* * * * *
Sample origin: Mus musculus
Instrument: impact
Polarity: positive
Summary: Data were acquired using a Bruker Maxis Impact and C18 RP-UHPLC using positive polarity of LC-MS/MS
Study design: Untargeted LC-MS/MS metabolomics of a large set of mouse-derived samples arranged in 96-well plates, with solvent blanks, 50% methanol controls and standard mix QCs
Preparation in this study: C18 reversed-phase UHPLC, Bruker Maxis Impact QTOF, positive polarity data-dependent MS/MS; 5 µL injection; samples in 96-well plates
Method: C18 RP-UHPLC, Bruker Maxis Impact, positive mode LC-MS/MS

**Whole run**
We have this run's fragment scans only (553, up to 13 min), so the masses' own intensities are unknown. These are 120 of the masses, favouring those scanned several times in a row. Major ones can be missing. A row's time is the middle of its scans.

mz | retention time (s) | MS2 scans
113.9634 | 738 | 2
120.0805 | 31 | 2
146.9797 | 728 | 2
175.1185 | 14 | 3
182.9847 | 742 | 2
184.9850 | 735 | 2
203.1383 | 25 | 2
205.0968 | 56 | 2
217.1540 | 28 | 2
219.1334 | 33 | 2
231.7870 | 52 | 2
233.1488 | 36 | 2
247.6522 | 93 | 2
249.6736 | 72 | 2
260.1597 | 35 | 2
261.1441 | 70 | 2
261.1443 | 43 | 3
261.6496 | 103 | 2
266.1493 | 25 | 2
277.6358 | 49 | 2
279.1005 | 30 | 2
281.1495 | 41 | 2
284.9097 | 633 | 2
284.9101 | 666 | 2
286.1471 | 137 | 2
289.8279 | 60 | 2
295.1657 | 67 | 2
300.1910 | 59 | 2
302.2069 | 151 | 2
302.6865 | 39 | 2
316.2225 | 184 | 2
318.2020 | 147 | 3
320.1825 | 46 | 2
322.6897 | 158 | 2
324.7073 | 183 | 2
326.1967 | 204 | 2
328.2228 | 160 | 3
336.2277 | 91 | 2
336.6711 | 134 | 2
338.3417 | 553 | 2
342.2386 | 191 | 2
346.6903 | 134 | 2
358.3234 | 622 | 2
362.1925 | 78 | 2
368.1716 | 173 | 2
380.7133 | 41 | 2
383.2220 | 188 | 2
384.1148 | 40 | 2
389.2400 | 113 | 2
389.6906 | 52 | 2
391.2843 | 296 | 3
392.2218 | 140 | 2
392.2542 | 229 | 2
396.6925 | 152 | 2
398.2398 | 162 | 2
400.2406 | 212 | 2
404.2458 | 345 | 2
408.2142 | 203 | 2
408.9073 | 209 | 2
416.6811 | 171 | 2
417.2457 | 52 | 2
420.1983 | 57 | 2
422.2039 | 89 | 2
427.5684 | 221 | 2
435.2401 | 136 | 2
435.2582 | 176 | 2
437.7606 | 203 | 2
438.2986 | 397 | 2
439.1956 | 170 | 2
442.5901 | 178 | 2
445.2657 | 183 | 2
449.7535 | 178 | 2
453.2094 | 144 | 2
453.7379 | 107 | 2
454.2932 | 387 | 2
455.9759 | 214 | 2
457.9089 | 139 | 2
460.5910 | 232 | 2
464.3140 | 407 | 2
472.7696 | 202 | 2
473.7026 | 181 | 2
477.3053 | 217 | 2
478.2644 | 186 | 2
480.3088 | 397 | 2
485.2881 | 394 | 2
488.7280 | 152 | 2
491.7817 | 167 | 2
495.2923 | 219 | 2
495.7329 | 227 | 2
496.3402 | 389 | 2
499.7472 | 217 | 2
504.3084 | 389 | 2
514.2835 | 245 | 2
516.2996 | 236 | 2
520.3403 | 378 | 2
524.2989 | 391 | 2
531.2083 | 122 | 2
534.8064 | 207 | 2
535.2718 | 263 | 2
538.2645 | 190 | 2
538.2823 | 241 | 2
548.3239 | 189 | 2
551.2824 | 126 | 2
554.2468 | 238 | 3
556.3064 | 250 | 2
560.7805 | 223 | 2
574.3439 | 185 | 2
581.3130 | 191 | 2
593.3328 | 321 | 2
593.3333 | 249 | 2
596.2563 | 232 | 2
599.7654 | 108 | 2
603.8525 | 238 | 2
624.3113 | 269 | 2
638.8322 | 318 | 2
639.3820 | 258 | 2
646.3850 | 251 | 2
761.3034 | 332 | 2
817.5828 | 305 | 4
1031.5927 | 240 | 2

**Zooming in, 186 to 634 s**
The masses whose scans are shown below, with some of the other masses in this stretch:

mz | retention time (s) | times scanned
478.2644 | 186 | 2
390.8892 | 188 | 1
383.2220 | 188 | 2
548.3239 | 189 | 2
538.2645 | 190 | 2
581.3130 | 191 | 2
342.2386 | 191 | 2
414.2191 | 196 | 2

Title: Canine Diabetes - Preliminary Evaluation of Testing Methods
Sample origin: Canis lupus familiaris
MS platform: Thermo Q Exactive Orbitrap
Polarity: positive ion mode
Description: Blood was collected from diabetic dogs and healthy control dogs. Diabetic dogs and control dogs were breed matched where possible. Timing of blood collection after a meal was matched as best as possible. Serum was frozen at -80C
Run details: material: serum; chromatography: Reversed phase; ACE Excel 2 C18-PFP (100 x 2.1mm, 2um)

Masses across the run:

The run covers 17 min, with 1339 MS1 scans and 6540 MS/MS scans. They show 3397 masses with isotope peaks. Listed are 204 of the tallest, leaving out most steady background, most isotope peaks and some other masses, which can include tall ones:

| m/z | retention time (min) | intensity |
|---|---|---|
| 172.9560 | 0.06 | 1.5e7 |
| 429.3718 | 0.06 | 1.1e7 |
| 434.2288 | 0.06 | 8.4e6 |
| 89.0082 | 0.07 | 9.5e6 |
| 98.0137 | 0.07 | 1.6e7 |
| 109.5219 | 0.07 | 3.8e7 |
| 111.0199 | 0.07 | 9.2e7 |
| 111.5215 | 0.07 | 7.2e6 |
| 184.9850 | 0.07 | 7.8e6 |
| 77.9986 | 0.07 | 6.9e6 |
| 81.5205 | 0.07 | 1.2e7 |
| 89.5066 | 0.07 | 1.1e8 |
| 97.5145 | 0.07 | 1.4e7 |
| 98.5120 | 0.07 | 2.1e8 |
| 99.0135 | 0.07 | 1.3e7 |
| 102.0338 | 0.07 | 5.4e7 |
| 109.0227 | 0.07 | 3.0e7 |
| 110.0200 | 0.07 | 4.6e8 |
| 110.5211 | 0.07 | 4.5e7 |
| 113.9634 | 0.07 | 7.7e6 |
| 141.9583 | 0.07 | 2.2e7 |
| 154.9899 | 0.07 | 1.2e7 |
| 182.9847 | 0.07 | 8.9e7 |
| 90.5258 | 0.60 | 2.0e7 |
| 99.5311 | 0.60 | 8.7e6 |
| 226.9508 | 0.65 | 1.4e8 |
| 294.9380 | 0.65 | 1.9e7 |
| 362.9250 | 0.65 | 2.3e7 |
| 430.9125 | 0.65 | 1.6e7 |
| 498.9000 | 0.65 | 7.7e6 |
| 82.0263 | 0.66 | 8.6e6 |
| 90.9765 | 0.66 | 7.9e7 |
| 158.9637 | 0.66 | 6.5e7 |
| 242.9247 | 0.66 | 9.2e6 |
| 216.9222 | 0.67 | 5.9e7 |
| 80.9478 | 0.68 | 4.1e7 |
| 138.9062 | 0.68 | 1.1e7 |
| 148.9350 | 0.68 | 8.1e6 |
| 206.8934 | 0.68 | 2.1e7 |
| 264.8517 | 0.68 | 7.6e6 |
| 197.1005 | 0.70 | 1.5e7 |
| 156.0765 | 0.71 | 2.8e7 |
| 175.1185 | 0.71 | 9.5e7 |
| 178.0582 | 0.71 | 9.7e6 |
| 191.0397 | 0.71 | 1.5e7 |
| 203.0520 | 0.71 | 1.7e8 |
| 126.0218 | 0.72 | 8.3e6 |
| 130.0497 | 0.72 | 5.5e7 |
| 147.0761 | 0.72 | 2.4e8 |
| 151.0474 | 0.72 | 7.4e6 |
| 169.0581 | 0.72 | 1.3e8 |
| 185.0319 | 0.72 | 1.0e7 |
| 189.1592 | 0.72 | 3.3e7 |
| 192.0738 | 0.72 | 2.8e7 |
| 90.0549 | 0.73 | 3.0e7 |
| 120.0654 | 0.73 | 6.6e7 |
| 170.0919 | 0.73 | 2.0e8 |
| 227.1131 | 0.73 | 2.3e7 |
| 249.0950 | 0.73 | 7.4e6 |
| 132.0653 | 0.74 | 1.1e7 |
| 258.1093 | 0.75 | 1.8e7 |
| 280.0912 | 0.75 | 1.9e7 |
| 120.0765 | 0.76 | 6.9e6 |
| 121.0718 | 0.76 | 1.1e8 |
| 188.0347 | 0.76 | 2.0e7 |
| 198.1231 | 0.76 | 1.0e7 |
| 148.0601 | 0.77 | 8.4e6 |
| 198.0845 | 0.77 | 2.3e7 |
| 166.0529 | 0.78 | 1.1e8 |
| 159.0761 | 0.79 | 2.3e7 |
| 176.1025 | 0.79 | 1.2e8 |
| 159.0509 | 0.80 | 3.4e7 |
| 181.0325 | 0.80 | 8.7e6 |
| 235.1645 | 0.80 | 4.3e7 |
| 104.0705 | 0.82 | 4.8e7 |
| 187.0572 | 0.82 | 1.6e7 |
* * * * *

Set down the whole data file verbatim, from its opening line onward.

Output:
Sample origin: Mus musculus
Instrument: impact
Polarity: positive
Summary: Data were acquired using a Bruker Maxis Impact and C18 RP-UHPLC using positive polarity of LC-MS/MS
Study design: Untargeted LC-MS/MS metabolomics of a large set of mouse-derived samples arranged in 96-well plates, with solvent blanks, 50% methanol controls and standard mix QCs
Preparation in this study: C18 reversed-phase UHPLC, Bruker Maxis Impact QTOF, positive polarity data-dependent MS/MS; 5 µL injection; samples in 96-well plates
Method: C18 RP-UHPLC, Bruker Maxis Impact, positive mode LC-MS/MS

**Whole run**
We have this run's fragment scans only (553, up to 13 min), so the masses' own intensities are unknown. These are 120 of the masses, favouring those scanned several times in a row. Major ones can be missing. A row's time is the middle of its scans.

mz | retention time (s) | MS2 scans
113.9634 | 738 | 2
120.0805 | 31 | 2
146.9797 | 728 | 2
175.1185 | 14 | 3
182.9847 | 742 | 2
184.9850 | 735 | 2
203.1383 | 25 | 2
205.0968 | 56 | 2
217.1540 | 28 | 2
219.1334 | 33 | 2
231.7870 | 52 | 2
233.1488 | 36 | 2
247.6522 | 93 | 2
249.6736 | 72 | 2
260.1597 | 35 | 2
261.1441 | 70 | 2
261.1443 | 43 | 3
261.6496 | 103 | 2
266.1493 | 25 | 2
277.6358 | 49 | 2
279.1005 | 30 | 2
281.1495 | 41 | 2
284.9097 | 633 | 2
284.9101 | 666 | 2
286.1471 | 137 | 2
289.8279 | 60 | 2
295.1657 | 67 | 2
300.1910 | 59 | 2
302.2069 | 151 | 2
302.6865 | 39 | 2
316.2225 | 184 | 2
318.2020 | 147 | 3
320.1825 | 46 | 2
322.6897 | 158 | 2
324.7073 | 183 | 2
326.1967 | 204 | 2
328.2228 | 160 | 3
336.2277 | 91 | 2
336.6711 | 134 | 2
338.3417 | 553 | 2
342.2386 | 191 | 2
346.6903 | 134 | 2
358.3234 | 622 | 2
362.1925 | 78 | 2
368.1716 | 173 | 2
380.7133 | 41 | 2
383.2220 | 188 | 2
384.1148 | 40 | 2
389.2400 | 113 | 2
389.6906 | 52 | 2
391.2843 | 296 | 3
392.2218 | 140 | 2
392.2542 | 229 | 2
396.6925 | 152 | 2
398.2398 | 162 | 2
400.2406 | 212 | 2
404.2458 | 345 | 2
408.2142 | 203 | 2
408.9073 | 209 | 2
416.6811 | 171 | 2
417.2457 | 52 | 2
420.1983 | 57 | 2
422.2039 | 89 | 2
427.5684 | 221 | 2
435.2401 | 136 | 2
435.2582 | 176 | 2
437.7606 | 203 | 2
438.2986 | 397 | 2
439.1956 | 170 | 2
442.5901 | 178 | 2
445.2657 | 183 | 2
449.7535 | 178 | 2
453.2094 | 144 | 2
453.7379 | 107 | 2
454.2932 | 387 | 2
455.9759 | 214 | 2
457.9089 | 139 | 2
460.5910 | 232 | 2
464.3140 | 407 | 2
472.7696 | 202 | 2
473.7026 | 181 | 2
477.3053 | 217 | 2
478.2644 | 186 | 2
480.3088 | 397 | 2
485.2881 | 394 | 2
488.7280 | 152 | 2
491.7817 | 167 | 2
495.2923 | 219 | 2
495.7329 | 227 | 2
496.3402 | 389 | 2
499.7472 | 217 | 2
504.3084 | 389 | 2
514.2835 | 245 | 2
516.2996 | 236 | 2
520.3403 | 378 | 2
524.2989 | 391 | 2
531.2083 | 122 | 2
534.8064 | 207 | 2
535.2718 | 263 | 2
538.2645 | 190 | 2
538.2823 | 241 | 2
548.3239 | 189 | 2
551.2824 | 126 | 2
554.2468 | 238 | 3
556.3064 | 250 | 2
560.7805 | 223 | 2
574.3439 | 185 | 2
581.3130 | 191 | 2
593.3328 | 321 | 2
593.3333 | 249 | 2
596.2563 | 232 | 2
599.7654 | 108 | 2
603.8525 | 238 | 2
624.3113 | 269 | 2
638.8322 | 318 | 2
639.3820 | 258 | 2
646.3850 | 251 | 2
761.3034 | 332 | 2
817.5828 | 305 | 4
1031.5927 | 240 | 2

**Zooming in, 186 to 634 s**
The masses whose scans are shown below, with some of the other masses in this stretch:

mz | retention time (s) | times scanned
478.2644 | 186 | 2
390.8892 | 188 | 1
383.2220 | 188 | 2
548.3239 | 189 | 2
538.2645 | 190 | 2
581.3130 | 191 | 2
342.2386 | 191 | 2
414.2191 | 196 | 2

Title: Canine Diabetes - Preliminary Evaluation of Testing Methods
Sample origin: Canis lupus familiaris
MS platform: Thermo Q Exactive Orbitrap
Polarity: positive ion mode
Description: Blood was collected from diabetic dogs and healthy control dogs. Diabetic dogs and control dogs were breed matched where possible. Timing of blood collection after a meal was matched as best as possible. Serum was frozen at -80C
Run details: material: serum; chromatography: Reversed phase; ACE Excel 2 C18-PFP (100 x 2.1mm, 2um)

Masses across the run:

The run covers 17 min, with 1339 MS1 scans and 6540 MS/MS scans. They show 3397 masses with isotope peaks. Listed are 204 of the tallest, leaving out most steady background, most isotope peaks and some other masses, which can include tall ones:

| m/z | retention time (min) | intensity |
|---|---|---|
| 172.9560 | 0.06 | 1.5e7 |
| 429.3718 | 0.06 | 1.1e7 |
| 434.2288 | 0.06 | 8.4e6 |
| 89.0082 | 0.07 | 9.5e6 |
| 98.0137 | 0.07 | 1.6e7 |
| 109.5219 | 0.07 | 3.8e7 |
| 111.0199 | 0.07 | 9.2e7 |
| 111.5215 | 0.07 | 7.2e6 |
| 184.9850 | 0.07 | 7.8e6 |
| 77.9986 | 0.07 | 6.9e6 |
| 81.5205 | 0.07 | 1.2e7 |
| 89.5066 | 0.07 | 1.1e8 |
| 97.5145 | 0.07 | 1.4e7 |
| 98.5120 | 0.07 | 2.1e8 |
| 99.0135 | 0.07 | 1.3e7 |
| 102.0338 | 0.07 | 5.4e7 |
| 109.0227 | 0.07 | 3.0e7 |
| 110.0200 | 0.07 | 4.6e8 |
| 110.5211 | 0.07 | 4.5e7 |
| 113.9634 | 0.07 | 7.7e6 |
| 141.9583 | 0.07 | 2.2e7 |
| 154.9899 | 0.07 | 1.2e7 |
| 182.9847 | 0.07 | 8.9e7 |
| 90.5258 | 0.60 | 2.0e7 |
| 99.5311 | 0.60 | 8.7e6 |
| 226.9508 | 0.65 | 1.4e8 |
| 294.9380 | 0.65 | 1.9e7 |
| 362.9250 | 0.65 | 2.3e7 |
| 430.9125 | 0.65 | 1.6e7 |
| 498.9000 | 0.65 | 7.7e6 |
| 82.0263 | 0.66 | 8.6e6 |
| 90.9765 | 0.66 | 7.9e7 |
| 158.9637 | 0.66 | 6.5e7 |
| 242.9247 | 0.66 | 9.2e6 |
| 216.9222 | 0.67 | 5.9e7 |
| 80.9478 | 0.68 | 4.1e7 |
| 138.9062 | 0.68 | 1.1e7 |
| 148.9350 | 0.68 | 8.1e6 |
| 206.8934 | 0.68 | 2.1e7 |
| 264.8517 | 0.68 | 7.6e6 |
| 197.1005 | 0.70 | 1.5e7 |
| 156.0765 | 0.71 | 2.8e7 |
| 175.1185 | 0.71 | 9.5e7 |
| 178.0582 | 0.71 | 9.7e6 |
| 191.0397 | 0.71 | 1.5e7 |
| 203.0520 | 0.71 | 1.7e8 |
| 126.0218 | 0.72 | 8.3e6 |
| 130.0497 | 0.72 | 5.5e7 |
| 147.0761 | 0.72 | 2.4e8 |
| 151.0474 | 0.72 | 7.4e6 |
| 169.0581 | 0.72 | 1.3e8 |
| 185.0319 | 0.72 | 1.0e7 |
| 189.1592 | 0.72 | 3.3e7 |
| 192.0738 | 0.72 | 2.8e7 |
| 90.0549 | 0.73 | 3.0e7 |
| 120.0654 | 0.73 | 6.6e7 |
| 170.0919 | 0.73 | 2.0e8 |
| 227.1131 | 0.73 | 2.3e7 |
| 249.0950 | 0.73 | 7.4e6 |
| 132.0653 | 0.74 | 1.1e7 |
| 258.1093 | 0.75 | 1.8e7 |
| 280.0912 | 0.75 | 1.9e7 |
| 120.0765 | 0.76 | 6.9e6 |
| 121.0718 | 0.76 | 1.1e8 |
| 188.0347 | 0.76 | 2.0e7 |
| 198.1231 | 0.76 | 1.0e7 |
| 148.0601 | 0.77 | 8.4e6 |
| 198.0845 | 0.77 | 2.3e7 |
| 166.0529 | 0.78 | 1.1e8 |
| 159.0761 | 0.79 | 2.3e7 |
| 176.1025 | 0.79 | 1.2e8 |
| 159.0509 | 0.80 | 3.4e7 |
| 181.0325 | 0.80 | 8.7e6 |
| 235.1645 | 0.80 | 4.3e7 |
| 104.0705 | 0.82 | 4.8e7 |
| 187.0572 | 0.82 | 1.6e7 |